Chris: There's a reason for their existence.
Jayton: They have such little psychological stress. And they're happy with where they are that everything else just kind of-
Chris: Do you see that story of the guy that went viral last year I think? He was the oldest veteran of some war. I think he was 108 or something. They did a news story on him that went on social media and stuff. And the dude smoked 12 cigars a day and drank a couple shots of whiskey every day and whatever. But he was just like, they were interviewing him. He was like, he was so chill, super relaxed in his mind and his lifestyle was not stressful whatsoever.
Chris: Because when you get that older you really don't have to do anything. You can say whatever you want and just do whatever you want. But he clearly in the interview had very little stress. He had people in his life that he felt love from and so therefore he had a very good lifestyle. And I think he was even dating some other old lady. So he was pretty happy and he was still killing it. A hundred something years old.
Chris: It's really like, if you just, I always like to think in terms of leverage. There are high leverage things that are going to make a huge impact. And I always advise people to focus on that stuff first because, and it goes almost back to that 80/20 rule in general. You're going to get most results from a small group of actions that you take. And then the rest of it's the cherry on top, but it should be addressed after you do the big leverage stuff that's going to get you the big results and that'll make you just more successful in your life in general. If you start thinking that way.
Chris: It's really applicable to business and career stuff. Don't focus, don't sweat the small stuff is probably an adage for a reason. Don't worry too much about these tiny things that don't make a big impact on your life. Worry about at all especially in the Thermo context, there's different stuff like stress moderation is probably one of the biggest things you could do to be more Thermo.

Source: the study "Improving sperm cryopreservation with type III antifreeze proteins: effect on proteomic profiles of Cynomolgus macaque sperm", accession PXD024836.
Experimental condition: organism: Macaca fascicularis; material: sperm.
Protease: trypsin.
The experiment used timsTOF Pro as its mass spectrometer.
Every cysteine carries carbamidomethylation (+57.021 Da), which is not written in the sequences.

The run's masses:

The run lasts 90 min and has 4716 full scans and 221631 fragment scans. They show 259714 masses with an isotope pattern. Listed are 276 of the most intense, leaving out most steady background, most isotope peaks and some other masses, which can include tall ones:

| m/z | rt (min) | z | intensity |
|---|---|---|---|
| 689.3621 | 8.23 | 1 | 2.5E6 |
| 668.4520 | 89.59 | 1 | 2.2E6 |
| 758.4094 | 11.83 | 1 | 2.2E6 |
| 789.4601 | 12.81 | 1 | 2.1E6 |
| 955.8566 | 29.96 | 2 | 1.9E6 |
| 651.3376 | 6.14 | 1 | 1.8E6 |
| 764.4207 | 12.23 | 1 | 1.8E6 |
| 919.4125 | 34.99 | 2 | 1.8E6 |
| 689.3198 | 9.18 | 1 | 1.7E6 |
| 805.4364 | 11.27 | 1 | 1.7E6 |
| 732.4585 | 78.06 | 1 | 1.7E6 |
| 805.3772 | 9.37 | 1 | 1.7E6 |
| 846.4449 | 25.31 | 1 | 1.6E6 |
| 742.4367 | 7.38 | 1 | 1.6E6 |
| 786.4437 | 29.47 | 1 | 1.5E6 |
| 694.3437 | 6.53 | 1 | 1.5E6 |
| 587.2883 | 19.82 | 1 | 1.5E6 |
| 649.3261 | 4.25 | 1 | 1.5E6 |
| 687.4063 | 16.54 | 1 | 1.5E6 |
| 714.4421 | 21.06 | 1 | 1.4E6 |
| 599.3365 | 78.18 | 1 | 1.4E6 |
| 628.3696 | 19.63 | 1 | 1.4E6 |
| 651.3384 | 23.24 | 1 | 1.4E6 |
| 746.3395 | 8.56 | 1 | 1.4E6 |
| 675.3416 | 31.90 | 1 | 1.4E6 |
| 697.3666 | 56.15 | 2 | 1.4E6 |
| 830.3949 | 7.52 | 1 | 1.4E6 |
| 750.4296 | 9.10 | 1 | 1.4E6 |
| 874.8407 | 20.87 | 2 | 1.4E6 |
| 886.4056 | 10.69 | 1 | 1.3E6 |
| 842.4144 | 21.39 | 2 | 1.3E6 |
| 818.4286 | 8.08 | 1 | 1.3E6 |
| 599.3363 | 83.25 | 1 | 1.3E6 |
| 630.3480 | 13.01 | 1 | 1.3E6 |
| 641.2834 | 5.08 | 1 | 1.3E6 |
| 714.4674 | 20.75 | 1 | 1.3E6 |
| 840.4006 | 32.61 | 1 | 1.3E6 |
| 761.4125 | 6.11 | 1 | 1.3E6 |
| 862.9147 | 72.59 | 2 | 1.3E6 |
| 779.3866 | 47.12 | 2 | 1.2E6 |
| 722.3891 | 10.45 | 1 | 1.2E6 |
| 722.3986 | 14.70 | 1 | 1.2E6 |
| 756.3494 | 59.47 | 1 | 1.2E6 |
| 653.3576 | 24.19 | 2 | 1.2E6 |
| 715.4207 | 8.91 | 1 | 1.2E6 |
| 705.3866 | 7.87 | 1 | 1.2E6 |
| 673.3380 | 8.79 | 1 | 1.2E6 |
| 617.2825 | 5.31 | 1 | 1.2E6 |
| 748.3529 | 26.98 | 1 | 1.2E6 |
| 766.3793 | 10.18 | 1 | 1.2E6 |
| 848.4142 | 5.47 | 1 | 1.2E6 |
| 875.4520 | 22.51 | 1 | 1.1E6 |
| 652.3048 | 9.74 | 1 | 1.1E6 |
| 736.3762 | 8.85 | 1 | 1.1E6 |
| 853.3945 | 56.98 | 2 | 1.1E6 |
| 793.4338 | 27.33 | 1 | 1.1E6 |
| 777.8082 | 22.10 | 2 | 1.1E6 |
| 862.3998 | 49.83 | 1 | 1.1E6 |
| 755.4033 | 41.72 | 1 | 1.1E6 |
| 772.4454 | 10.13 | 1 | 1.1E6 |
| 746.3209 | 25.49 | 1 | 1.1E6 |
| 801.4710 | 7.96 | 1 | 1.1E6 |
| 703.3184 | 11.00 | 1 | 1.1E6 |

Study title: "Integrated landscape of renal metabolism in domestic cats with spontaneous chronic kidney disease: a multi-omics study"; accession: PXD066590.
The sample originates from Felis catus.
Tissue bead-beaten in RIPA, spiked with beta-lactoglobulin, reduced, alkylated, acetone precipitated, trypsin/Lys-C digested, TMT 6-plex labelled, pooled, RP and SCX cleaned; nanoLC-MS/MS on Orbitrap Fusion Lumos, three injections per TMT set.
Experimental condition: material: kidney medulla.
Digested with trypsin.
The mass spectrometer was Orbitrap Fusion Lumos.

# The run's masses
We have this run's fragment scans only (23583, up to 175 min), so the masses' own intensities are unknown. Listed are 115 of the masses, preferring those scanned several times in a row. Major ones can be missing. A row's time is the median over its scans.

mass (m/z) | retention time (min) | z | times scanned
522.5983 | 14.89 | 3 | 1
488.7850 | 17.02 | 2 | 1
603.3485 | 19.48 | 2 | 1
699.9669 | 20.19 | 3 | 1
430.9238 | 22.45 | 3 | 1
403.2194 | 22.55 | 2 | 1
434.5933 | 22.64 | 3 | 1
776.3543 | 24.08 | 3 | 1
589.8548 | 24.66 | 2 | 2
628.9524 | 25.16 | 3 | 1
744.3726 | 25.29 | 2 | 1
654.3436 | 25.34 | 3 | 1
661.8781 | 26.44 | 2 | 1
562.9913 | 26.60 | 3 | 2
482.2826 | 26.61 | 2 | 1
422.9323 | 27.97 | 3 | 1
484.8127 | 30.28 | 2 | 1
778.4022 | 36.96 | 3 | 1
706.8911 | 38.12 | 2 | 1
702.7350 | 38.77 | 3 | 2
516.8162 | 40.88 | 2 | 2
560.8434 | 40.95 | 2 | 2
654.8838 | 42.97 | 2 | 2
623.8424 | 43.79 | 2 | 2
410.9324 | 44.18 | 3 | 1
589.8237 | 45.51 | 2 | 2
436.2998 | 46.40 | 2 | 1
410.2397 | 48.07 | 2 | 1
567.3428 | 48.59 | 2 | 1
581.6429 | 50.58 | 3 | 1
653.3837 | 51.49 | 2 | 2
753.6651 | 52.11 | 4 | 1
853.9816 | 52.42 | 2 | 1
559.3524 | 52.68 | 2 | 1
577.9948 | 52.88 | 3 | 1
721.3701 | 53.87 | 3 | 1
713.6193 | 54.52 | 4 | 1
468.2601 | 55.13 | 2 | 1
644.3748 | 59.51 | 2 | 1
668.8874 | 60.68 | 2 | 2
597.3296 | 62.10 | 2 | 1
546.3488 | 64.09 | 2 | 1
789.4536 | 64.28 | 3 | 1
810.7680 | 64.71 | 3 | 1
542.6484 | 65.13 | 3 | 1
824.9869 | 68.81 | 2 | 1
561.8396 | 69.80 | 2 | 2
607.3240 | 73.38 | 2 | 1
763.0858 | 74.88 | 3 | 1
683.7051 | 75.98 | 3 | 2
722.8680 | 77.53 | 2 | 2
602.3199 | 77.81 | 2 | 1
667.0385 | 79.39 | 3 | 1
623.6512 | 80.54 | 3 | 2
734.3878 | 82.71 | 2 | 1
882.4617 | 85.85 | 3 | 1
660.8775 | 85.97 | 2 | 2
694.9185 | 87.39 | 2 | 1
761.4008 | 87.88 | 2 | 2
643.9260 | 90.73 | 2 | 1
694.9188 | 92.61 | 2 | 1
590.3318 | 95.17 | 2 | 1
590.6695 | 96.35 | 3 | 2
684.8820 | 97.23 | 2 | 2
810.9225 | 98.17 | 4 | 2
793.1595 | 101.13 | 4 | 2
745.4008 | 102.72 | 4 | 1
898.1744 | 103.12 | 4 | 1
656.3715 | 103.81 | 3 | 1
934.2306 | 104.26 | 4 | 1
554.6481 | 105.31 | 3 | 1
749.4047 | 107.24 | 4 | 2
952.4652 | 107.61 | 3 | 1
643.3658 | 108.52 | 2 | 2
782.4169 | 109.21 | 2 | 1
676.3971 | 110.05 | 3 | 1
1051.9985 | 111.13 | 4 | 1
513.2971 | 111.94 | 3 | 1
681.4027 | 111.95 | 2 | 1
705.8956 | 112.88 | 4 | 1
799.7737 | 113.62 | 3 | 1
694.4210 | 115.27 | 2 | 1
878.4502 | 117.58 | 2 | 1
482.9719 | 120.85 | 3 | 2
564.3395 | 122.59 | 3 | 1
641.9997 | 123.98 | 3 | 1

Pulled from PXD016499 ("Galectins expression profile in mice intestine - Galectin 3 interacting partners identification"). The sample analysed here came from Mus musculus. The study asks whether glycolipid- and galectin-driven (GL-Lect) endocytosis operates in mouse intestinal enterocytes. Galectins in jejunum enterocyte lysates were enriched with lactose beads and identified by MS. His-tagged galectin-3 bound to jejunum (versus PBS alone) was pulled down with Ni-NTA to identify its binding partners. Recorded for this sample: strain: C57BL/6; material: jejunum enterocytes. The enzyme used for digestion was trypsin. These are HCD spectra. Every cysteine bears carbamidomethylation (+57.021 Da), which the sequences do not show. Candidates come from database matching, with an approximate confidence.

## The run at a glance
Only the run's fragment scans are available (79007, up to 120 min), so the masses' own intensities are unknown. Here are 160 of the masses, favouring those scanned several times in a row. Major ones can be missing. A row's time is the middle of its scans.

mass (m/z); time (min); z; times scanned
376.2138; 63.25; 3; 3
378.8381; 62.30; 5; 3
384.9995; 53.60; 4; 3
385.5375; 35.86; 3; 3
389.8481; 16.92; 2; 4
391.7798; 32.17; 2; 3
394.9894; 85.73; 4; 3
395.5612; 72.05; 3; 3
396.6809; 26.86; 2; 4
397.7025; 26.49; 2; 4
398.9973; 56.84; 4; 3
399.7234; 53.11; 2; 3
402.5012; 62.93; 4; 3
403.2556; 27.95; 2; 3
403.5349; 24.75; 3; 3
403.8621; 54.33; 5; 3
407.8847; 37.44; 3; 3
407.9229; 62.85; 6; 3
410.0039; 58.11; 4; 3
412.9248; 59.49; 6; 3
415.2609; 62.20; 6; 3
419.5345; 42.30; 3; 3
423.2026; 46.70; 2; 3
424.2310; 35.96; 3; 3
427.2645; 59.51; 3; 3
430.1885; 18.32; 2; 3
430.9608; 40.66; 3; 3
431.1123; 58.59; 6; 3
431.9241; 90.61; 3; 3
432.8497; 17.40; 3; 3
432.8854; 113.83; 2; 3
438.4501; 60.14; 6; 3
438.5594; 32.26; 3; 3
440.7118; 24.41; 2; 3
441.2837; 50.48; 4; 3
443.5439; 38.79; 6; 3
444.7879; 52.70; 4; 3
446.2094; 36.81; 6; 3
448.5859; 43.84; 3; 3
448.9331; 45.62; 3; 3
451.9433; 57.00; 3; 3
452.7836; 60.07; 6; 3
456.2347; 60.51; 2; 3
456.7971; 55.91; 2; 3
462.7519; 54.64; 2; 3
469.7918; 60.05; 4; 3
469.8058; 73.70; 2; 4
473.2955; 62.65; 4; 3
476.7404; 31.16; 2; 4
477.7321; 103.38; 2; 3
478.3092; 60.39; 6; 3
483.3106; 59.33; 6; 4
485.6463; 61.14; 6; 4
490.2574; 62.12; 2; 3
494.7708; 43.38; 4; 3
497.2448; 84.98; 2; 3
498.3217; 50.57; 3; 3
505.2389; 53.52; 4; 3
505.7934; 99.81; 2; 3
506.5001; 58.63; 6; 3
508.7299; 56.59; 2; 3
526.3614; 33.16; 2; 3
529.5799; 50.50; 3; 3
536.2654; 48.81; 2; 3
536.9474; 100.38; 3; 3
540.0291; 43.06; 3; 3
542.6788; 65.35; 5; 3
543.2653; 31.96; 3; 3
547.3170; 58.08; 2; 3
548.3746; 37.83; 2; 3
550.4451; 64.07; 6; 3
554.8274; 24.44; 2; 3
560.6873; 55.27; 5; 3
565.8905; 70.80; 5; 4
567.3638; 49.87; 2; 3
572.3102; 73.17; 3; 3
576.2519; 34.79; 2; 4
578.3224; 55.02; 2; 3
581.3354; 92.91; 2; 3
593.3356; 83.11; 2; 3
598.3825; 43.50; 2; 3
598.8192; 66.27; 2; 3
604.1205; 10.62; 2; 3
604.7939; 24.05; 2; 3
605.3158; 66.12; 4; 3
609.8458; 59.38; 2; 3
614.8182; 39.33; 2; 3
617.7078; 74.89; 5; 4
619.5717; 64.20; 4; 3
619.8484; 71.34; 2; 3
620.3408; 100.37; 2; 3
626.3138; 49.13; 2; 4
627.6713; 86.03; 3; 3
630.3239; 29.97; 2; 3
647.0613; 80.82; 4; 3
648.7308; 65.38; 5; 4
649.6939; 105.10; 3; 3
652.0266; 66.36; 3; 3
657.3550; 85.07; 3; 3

Chris: Avoiding PUFAs and then correcting micronutrient deficiencies. If you were to do that and then still not be completely, perfectly Thermo you're still going to be extremely healthy compared to what you were before. And then you can start focusing on other stuff like red light therapy eventually in like all of all that stuff. And that's why I think biohacking gets it backwards, because the biohacker community and like all that and everyone listening to this probably knows what I'm talking about.
Chris: They're overly obsessed with that one to 5% of stuff that makes an acute impact but very little major impact and is not sustainable for most people to do. It's more of a hobby and less of a lifestyle. They get really into doing all this radical stuff when they haven't really addressed the main giant leverage things that are in their life. I think Thermo is almost the opposite of biohacking where even though we can get into some interesting stuff like doing red light therapy or cold water exposure, whatever.
Chris: Trying different supplements for different mind states or whatever, that's more just the icing on the cake. That's the fun hobby stuff. And it makes an impact but it doesn't make nearly as big of an impact as the basics, the foundational elements. And it won't make really any longterm impact if you're not doing the basics, which most of the biohackers aren't. They're following things like the keto diet and trying all this stuff.